This little gem came in a book that I still keep near should a sudden need arise for comic relief. As it regularly does when half my desk is covered by government reports and the other half by little pink slips with
messages from irate readers. This remarkable little book (121 small pages) is a handsomely bound artifact of the early 1950s, when it was widely distributed by the American Legion. As a bonus, it contains a brief preface by Norman Vincent Peale, the Robert Schuller of his time. In it, the Reverend Peale avers that this "is one of the greatest books in all my reading experience'' -- which says less about the book than about the limits of The Rev. Dr.'s reading.
This slim volume ought to be as readily available as the aspirin, Maalox or bottle of bourbon in any well-stocked editor's desk. It is doubtless out of print by now, as it richly deserves to be, but when it comes to relieving tension, I've found its wobbly flights of eloquence far more effective than any over-the-counter medication.
Naturally the book was written by a lawyer -- indeed, the dean of a law school: the late Clarence Manion of Notre Dame, a minor but memorable pamphleteer whose obscurities were widely advertised as profound insights.
One can scarcely open any page of this masterwork without being dazzled by its political kitsch. Its ornate prose is guaranteed to reduce the discerning reader to laughter, or maybe tears. The finest example of Dean Manion's style, the apogee of his elevated verbiage, is to be found on Page 57. For years it was my own personal winner in the Snake Photo competition for literary creation:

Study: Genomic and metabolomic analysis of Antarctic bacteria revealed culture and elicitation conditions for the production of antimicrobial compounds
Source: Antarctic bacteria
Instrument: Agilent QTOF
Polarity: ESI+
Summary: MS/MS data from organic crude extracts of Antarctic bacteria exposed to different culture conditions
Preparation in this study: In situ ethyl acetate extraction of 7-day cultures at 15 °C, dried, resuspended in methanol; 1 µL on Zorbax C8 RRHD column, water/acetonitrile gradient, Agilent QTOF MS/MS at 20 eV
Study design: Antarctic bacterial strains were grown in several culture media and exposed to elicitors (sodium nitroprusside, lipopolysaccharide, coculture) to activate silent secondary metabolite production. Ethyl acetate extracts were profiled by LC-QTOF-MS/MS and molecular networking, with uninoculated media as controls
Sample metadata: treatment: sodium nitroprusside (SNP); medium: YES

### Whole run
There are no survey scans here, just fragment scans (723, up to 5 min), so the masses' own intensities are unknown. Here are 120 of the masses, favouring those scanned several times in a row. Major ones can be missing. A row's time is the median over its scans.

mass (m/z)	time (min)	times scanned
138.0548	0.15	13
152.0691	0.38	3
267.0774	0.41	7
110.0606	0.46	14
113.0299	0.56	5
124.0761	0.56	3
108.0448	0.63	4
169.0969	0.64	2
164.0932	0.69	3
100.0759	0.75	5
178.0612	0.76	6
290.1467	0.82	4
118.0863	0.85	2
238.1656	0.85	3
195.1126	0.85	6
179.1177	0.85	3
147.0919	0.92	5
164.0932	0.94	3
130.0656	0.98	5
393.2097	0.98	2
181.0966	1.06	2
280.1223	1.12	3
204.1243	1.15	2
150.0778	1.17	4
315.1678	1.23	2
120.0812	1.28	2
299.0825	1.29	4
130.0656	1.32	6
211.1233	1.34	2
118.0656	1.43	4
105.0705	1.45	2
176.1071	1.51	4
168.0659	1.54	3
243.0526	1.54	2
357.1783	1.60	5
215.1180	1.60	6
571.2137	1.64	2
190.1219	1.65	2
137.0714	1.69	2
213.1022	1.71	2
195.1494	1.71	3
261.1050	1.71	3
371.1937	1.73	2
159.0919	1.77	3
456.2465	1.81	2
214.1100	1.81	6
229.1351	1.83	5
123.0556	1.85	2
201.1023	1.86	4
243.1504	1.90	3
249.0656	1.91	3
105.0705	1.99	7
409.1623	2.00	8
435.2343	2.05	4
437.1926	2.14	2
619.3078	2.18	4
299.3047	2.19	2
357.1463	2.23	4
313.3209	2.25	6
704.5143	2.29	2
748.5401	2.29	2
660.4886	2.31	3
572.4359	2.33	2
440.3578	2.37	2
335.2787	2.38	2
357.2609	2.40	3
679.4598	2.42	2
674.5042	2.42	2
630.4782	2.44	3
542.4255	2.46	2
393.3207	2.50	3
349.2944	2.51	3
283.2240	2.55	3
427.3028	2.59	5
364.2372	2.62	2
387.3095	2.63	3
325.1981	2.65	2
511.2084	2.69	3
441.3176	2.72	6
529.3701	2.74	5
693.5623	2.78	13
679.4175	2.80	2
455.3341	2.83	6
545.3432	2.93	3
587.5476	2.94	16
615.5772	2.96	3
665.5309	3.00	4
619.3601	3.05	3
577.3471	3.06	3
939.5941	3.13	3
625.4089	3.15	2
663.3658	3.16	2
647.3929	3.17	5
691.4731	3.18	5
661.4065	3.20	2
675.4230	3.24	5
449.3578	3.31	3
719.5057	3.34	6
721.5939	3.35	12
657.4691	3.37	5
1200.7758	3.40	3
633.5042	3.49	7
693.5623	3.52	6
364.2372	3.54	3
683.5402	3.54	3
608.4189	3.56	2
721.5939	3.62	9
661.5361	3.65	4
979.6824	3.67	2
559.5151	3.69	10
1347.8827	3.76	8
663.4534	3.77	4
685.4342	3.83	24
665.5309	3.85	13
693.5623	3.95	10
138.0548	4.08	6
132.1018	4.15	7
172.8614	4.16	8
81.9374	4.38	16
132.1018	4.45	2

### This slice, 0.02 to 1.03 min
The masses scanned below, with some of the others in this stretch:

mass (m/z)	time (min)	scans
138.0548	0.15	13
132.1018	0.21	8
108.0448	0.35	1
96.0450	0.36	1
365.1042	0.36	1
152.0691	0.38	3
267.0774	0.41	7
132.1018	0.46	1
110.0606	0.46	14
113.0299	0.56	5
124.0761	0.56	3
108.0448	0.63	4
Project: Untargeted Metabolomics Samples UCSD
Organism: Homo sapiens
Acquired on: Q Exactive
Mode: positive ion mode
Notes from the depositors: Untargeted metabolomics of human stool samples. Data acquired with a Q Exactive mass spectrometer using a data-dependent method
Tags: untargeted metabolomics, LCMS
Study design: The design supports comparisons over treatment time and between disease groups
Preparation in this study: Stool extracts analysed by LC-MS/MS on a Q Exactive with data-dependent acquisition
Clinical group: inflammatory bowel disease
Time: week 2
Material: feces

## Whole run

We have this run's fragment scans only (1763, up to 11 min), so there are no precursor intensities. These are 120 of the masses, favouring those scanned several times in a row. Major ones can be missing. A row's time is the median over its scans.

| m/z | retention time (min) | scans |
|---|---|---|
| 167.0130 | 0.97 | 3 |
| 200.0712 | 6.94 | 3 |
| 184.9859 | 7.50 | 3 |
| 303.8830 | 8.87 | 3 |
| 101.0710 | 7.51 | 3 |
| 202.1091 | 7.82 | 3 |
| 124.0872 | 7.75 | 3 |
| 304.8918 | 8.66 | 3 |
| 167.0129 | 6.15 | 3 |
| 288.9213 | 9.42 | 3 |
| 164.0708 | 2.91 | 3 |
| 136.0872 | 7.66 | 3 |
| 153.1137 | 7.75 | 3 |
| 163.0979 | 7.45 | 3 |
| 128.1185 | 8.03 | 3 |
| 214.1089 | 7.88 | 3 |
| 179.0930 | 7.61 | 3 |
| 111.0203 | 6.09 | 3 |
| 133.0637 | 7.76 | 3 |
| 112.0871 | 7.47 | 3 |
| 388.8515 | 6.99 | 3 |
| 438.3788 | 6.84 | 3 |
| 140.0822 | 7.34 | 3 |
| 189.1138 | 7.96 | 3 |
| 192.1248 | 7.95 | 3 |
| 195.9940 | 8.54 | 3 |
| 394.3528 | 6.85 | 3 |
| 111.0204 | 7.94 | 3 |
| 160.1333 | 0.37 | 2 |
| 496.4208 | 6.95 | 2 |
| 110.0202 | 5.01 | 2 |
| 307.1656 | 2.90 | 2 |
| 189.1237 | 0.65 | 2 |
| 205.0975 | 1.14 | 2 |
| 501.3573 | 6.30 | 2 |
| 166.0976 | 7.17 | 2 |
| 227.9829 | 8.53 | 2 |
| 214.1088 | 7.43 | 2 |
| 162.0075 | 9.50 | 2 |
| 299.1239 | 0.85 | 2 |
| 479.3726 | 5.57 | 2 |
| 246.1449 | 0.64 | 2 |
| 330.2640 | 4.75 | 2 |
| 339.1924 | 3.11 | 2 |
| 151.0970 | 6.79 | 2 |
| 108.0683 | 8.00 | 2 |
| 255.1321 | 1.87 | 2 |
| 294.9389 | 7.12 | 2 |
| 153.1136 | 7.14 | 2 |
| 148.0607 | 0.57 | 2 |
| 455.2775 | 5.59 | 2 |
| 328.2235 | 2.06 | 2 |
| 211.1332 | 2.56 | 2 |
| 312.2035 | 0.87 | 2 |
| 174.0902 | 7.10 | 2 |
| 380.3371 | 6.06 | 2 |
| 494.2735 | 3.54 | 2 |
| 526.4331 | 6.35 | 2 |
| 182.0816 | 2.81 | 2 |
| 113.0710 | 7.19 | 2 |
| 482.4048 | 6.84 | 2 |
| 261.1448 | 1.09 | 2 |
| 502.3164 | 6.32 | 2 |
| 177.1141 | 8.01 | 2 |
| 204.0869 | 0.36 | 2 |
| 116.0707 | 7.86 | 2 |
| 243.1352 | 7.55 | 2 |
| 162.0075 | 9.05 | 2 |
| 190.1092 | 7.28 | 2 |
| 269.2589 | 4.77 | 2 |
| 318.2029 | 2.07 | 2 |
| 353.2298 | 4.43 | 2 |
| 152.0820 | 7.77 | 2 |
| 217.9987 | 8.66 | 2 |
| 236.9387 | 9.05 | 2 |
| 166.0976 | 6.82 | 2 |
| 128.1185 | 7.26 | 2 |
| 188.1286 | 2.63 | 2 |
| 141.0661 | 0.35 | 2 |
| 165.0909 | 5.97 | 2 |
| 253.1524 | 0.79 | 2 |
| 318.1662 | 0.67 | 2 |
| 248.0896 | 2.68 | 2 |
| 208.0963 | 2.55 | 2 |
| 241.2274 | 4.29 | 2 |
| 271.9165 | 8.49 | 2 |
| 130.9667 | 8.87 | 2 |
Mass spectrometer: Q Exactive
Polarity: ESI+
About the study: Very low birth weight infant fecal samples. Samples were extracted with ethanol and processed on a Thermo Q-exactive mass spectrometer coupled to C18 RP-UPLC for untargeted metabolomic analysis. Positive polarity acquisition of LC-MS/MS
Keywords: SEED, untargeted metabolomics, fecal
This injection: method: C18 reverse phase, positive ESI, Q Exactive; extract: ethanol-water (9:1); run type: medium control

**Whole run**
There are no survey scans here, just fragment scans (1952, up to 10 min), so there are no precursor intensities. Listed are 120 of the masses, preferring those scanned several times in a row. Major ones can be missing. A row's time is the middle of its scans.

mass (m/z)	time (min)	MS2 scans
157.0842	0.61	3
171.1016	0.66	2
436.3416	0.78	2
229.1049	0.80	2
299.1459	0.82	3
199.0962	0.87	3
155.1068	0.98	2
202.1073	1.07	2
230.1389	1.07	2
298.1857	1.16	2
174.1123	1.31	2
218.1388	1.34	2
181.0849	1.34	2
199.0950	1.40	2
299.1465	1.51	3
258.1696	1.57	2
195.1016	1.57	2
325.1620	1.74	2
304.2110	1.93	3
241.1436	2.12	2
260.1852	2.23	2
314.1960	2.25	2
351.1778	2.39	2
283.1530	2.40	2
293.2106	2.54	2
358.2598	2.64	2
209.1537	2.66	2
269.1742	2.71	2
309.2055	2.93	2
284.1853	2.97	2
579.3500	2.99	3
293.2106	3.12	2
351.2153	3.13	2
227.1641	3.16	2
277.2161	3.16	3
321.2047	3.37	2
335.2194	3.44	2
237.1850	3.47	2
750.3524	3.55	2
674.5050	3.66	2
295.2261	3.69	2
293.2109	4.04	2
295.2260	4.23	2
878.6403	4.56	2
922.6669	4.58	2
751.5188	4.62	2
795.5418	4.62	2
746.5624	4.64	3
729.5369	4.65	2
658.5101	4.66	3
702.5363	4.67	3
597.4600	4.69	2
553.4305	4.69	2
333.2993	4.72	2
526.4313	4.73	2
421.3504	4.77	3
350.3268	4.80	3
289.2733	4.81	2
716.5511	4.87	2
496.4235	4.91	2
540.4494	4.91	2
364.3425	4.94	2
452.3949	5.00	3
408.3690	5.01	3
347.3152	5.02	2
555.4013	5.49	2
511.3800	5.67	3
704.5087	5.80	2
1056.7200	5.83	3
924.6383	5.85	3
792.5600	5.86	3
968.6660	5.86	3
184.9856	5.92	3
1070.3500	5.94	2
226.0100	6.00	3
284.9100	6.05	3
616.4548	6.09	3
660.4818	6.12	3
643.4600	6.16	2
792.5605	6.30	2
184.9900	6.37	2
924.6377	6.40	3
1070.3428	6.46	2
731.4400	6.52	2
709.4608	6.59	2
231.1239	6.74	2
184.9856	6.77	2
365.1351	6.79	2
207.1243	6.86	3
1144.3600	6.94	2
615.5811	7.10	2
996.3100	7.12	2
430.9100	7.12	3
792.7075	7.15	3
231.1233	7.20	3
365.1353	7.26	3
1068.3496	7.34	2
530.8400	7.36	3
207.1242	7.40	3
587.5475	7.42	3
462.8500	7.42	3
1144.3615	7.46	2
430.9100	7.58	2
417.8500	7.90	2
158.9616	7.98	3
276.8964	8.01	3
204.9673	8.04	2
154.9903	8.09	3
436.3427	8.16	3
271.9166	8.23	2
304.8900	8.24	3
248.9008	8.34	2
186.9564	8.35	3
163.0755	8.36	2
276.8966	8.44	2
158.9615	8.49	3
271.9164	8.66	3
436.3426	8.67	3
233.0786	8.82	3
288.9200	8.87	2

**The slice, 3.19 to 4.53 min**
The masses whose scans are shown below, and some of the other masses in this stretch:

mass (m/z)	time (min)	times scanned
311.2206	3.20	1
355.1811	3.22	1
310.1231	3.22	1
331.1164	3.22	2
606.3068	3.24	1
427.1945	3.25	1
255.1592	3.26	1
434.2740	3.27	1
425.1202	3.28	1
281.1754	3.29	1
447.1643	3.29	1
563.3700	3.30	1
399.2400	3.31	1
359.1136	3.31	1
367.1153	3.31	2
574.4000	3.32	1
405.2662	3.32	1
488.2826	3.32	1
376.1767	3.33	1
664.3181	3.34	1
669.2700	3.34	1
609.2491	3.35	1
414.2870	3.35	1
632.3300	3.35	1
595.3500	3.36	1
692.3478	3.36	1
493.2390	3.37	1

There is every reason to believe that Republican forms of government, every branch of which is constitutionally committed to the protection of unalienable individual rights, could and would permanently solve the political aches and pains of the whole world. But there, as here and everywhere, mere form without substance must collapse of its own weight.
It has a kind of Zen quality to it, don't you think? It's been years since I had to save another example of awful prose, for surely this one, I thought, would remain the undisputed champion. Picture it, if you possibly can: Mere form without substance collapsing of its own weight.
Here's the perfect example of unintentionally comic writing. The moral of the story: Some writers should not be allowed near figures of speech. They have no more business playing with them than a two-year-old does playing with a loaded revolver.
Rule No. 1 for amateurs tempted to use visual images remains: Always picture what you're writing. It might have saved Dean Manion.
But now, I hasten to report, this champion of awful prose has been dethroned. By a columnist for The New York Times, of course. He's Paul Krugman, who writes about economics, or maybe around it, and who the other day surpassed even Clarence Manion's masterpiece.
Here is Dr. Krugman's all too vivid criticism of this administration's plan to cut taxes:
And when the chickens that didn't hatch come home to roost, we will rue the days when, misled by sloppy accounting and rosy scenarios, we gave away the national nest egg.
Just picture that. All those poor chickens that didn't hatch coming home to roost. And finding the nest egg gone.
No barnyard metaphor is safe from Dr. Krugman. At last, a writer has achieved a vision as improbable as mere form without substance collapsing of its own weight.
I might just frame Paul Krugman's remarkable sentence -- the way others put up bucolic pictures in the den. Or I may just tuck it inside the covers of Dean Manion's masterwork. Records were made to be broken.
It's taken decades, but the once incomparable artistry of Clarence Manion, LL.D., has been
relegated to second place -- by a style that's more poultry than